I’ve always learned from others in employer branding, so I asked a couple of fellow talent attraction leaders to share some other ideas to raise employee engagement on social media.

Holland McCue, Head of Global Employer Branding at Delta Air Lines, is experimenting with her partners in communications and marketing to create a culture of employees’ sharing their career and #DeltaProud moments. One way she is doing this is by creating a call to action in Delta’s “Day 1 Guide” that all new hires receive and reinforcing a culture of sharing in their Day 1 experience. Holland says, “The call-out highlights our social policy and how employees can/should share career moments that they are proud of with their families, friends and colleagues on social.”

Noelle Holdsworth, Employer Brand Manager at T-Mobile, saw terrific engagement from the #LiveMagentaChallenge social campaign for making your life better, easier and more fulfilling. Noelle comments, “Employees had already been using the hashtag amongst themselves to share how they were integrating work and home life, and we wanted to build on the momentum they had developed and bring it to an even larger audience by boosting the employees’ posts.”

Get creative with your own content

Sometimes in all of the excitement people forget to share their experiences on social. So what can you do to promote your brand when your employees forget to tag or to use your hashtag?

Pro Tip: Search your company location geo-tags on sites like Instagram and Facebook. You’ll instantly discover people who are sharing their stories in and around your office(s) with or without the appropriate hashtag. Comment, like, engage with posters and let ‘em know that you’re paying attention.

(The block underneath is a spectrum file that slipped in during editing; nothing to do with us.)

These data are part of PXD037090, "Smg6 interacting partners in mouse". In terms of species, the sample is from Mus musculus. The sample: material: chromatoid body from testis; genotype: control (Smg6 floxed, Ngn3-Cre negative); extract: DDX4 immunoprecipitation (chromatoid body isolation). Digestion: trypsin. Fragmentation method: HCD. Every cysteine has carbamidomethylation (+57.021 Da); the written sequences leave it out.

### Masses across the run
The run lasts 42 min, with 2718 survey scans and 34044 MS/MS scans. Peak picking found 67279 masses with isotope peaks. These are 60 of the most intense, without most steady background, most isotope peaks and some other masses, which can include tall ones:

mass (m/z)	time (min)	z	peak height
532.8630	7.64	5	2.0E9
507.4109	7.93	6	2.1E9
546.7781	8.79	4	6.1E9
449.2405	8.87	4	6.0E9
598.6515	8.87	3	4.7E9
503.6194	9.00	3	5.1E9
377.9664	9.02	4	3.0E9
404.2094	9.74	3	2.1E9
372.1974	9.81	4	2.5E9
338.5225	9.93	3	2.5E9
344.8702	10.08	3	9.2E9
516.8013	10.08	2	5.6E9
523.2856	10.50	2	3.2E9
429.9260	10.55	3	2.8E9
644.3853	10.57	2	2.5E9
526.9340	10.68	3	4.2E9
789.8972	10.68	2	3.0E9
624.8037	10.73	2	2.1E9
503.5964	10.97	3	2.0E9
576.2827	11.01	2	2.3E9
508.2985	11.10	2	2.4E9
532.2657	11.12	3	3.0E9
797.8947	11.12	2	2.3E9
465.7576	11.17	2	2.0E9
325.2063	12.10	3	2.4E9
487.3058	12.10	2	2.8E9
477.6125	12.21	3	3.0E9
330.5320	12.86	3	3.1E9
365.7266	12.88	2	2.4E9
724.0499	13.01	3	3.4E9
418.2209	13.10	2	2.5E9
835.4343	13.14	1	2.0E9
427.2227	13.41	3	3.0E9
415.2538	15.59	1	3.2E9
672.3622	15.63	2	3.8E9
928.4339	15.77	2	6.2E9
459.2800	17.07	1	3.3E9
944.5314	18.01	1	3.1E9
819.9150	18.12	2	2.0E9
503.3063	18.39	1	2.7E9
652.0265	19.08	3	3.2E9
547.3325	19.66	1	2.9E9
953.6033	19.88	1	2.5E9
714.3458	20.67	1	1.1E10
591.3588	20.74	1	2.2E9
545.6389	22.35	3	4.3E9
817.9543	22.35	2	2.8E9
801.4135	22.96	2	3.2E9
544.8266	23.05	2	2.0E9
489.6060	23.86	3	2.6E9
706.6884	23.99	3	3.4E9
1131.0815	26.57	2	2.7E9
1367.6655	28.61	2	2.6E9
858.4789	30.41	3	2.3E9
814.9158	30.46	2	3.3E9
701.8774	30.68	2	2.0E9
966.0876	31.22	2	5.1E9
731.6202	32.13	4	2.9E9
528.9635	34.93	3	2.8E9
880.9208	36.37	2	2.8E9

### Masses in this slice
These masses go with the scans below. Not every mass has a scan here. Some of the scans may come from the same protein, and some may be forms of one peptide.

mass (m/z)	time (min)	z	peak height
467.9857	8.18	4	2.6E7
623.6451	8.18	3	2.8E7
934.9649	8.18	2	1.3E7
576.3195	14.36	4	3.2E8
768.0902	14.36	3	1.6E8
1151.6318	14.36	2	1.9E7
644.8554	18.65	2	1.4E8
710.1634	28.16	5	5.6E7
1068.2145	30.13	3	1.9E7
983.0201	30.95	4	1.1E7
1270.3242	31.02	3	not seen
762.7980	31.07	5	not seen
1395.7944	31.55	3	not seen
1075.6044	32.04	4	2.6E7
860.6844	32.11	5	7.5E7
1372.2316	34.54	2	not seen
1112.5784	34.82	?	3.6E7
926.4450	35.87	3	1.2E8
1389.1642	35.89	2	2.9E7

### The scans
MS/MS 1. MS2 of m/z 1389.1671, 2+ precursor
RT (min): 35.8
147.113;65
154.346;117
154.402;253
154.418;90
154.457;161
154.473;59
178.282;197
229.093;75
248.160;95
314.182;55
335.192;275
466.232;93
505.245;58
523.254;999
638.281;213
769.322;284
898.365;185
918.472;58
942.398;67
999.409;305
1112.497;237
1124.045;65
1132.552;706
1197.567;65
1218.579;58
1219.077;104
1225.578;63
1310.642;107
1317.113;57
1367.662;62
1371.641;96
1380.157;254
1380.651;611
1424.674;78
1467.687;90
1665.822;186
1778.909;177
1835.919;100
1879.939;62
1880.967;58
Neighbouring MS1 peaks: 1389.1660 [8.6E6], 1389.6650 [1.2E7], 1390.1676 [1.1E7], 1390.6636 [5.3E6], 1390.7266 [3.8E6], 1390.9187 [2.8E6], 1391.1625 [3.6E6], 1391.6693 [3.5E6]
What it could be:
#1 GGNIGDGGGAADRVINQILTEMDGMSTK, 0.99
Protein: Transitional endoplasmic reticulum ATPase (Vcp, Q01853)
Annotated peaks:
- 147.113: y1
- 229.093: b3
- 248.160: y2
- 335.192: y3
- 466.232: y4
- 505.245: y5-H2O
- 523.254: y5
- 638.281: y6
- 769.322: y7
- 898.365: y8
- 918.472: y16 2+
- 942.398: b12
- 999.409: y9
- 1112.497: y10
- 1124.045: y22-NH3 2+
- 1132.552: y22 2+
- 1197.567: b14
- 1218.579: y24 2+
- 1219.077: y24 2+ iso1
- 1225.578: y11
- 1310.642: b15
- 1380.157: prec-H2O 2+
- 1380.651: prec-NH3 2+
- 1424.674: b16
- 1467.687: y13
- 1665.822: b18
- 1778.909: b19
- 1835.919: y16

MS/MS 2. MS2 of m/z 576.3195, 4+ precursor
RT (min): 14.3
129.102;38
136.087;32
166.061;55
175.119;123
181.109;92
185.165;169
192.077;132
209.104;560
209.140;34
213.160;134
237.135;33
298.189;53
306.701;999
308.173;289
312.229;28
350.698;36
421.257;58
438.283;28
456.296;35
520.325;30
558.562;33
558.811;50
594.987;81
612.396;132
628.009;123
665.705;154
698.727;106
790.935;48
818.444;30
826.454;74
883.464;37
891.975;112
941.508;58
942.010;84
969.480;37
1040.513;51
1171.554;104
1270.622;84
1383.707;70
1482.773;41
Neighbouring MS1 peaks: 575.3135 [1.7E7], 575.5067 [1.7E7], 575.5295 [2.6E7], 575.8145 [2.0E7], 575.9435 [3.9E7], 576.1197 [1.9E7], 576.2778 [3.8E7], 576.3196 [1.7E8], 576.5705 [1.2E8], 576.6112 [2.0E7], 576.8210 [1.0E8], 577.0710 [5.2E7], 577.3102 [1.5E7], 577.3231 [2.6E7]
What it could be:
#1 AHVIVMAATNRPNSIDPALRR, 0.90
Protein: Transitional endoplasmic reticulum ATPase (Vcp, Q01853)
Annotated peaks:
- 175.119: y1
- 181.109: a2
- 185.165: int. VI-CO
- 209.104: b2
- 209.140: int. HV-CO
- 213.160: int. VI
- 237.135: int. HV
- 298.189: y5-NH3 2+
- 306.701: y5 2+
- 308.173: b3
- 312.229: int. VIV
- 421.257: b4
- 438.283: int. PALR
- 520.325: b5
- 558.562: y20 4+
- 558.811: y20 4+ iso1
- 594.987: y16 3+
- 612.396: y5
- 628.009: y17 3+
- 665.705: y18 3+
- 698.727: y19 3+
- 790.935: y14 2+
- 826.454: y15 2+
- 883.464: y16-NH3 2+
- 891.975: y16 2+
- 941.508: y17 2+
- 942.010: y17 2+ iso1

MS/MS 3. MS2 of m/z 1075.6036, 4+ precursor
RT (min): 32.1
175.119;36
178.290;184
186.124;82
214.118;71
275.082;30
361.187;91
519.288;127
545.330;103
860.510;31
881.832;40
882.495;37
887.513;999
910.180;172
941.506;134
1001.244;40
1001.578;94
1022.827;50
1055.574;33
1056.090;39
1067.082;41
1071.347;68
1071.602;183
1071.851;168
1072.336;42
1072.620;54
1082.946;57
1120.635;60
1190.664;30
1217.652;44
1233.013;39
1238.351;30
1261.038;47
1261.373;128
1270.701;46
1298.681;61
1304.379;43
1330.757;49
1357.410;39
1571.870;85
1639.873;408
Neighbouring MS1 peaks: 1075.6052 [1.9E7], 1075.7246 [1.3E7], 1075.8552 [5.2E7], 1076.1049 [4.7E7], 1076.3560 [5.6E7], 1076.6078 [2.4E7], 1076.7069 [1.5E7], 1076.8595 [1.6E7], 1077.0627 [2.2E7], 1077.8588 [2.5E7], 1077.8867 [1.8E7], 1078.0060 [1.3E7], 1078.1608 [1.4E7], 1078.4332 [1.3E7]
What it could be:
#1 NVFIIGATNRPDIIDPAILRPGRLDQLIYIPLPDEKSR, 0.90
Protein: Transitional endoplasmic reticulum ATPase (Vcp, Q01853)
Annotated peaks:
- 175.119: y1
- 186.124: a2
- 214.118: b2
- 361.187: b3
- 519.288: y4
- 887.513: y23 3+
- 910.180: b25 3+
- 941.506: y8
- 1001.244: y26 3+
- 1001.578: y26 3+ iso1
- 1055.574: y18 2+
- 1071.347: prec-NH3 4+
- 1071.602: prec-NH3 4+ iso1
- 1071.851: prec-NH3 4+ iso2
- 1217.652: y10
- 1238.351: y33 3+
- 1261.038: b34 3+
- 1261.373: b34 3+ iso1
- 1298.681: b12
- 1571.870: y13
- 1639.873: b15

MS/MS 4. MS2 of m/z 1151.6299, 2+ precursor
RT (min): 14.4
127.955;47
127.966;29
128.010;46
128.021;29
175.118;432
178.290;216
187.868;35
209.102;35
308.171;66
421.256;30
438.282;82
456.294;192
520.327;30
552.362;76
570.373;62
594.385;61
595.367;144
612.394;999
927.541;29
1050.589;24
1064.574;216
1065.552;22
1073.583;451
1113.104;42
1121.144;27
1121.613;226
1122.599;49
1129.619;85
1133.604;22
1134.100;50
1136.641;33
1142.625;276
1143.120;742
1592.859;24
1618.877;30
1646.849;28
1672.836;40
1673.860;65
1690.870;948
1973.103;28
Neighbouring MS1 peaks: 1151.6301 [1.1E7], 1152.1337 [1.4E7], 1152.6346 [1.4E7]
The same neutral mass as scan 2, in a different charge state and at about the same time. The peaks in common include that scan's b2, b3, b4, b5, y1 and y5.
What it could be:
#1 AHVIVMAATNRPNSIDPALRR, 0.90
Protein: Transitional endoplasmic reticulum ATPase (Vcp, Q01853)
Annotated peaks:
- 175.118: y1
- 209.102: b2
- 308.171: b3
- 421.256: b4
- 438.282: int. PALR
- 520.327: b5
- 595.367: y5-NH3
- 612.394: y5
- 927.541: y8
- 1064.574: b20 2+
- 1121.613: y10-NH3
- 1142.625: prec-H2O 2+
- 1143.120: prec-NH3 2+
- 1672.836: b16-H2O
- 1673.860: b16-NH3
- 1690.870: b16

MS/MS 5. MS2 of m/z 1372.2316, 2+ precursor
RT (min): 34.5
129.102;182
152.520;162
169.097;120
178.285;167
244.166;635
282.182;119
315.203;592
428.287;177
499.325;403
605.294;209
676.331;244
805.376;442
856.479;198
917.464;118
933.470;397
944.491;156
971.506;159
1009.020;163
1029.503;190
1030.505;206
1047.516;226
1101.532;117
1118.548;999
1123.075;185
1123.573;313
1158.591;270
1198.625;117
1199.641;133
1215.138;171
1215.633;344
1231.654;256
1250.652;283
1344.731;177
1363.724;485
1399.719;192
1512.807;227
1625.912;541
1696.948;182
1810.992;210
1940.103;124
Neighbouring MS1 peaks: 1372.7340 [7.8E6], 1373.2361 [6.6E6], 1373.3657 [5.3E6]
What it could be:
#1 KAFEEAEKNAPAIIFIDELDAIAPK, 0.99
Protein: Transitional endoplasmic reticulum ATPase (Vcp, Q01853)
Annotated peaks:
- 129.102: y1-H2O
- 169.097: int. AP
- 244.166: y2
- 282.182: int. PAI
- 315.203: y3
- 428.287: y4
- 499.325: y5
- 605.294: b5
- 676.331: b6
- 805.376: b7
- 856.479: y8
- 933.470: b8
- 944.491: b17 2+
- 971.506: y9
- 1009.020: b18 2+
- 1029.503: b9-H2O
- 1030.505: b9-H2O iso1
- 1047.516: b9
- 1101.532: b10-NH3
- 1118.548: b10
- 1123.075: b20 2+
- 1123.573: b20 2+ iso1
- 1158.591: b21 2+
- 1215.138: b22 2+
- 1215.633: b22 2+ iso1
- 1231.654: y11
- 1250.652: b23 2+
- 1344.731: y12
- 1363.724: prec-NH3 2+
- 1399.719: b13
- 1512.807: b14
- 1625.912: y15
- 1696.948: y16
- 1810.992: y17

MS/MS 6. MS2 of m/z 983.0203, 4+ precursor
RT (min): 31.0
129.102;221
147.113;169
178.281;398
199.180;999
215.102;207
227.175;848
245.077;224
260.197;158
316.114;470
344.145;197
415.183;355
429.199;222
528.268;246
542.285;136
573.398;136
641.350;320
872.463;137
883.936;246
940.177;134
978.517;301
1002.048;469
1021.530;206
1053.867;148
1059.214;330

You can also get creative and supplement user-generated content with created content, such as podcasts, in-person events and live video.

The whole goal for a talent attraction team is to get more people to apply to the right jobs today as well as tomorrow. By showcasing your company events and culture, you’re fostering a community where employees are the real influencers.

Bryan Chaney on LinkedinBryan Chaney on Twitter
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Bryan Chaney Bio: Bryan Chaney is a global talent sourcing and attraction strategist. He’s worked at IBM, Twilio and currently leads employment brand for corporate recruitment at Indeed. Bryan has worked in recruitment, technology, and marketing, providing him insights into the marketing of hiring, the importance of technology and the buying process that candidates make when applying for jobs. Bryan is a co-founder of the Talent Brand Alliance and can be found on Indeed Resume and Twitter.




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Bryan Chaney Bio: Bryan Chaney is a global talent sourcing and attraction strategist. He’s worked at IBM, Twilio and currently leads employment brand for corporate recruitment at Indeed. Bryan has worked in recruitment, technology, and marketing, providing him insights into the marketing of hiring, the importance of technology and the buying process that candidates make when applying for jobs. Bryan is a co-founder of the Talent Brand Alliance and can be found on Indeed Resume and Twitter.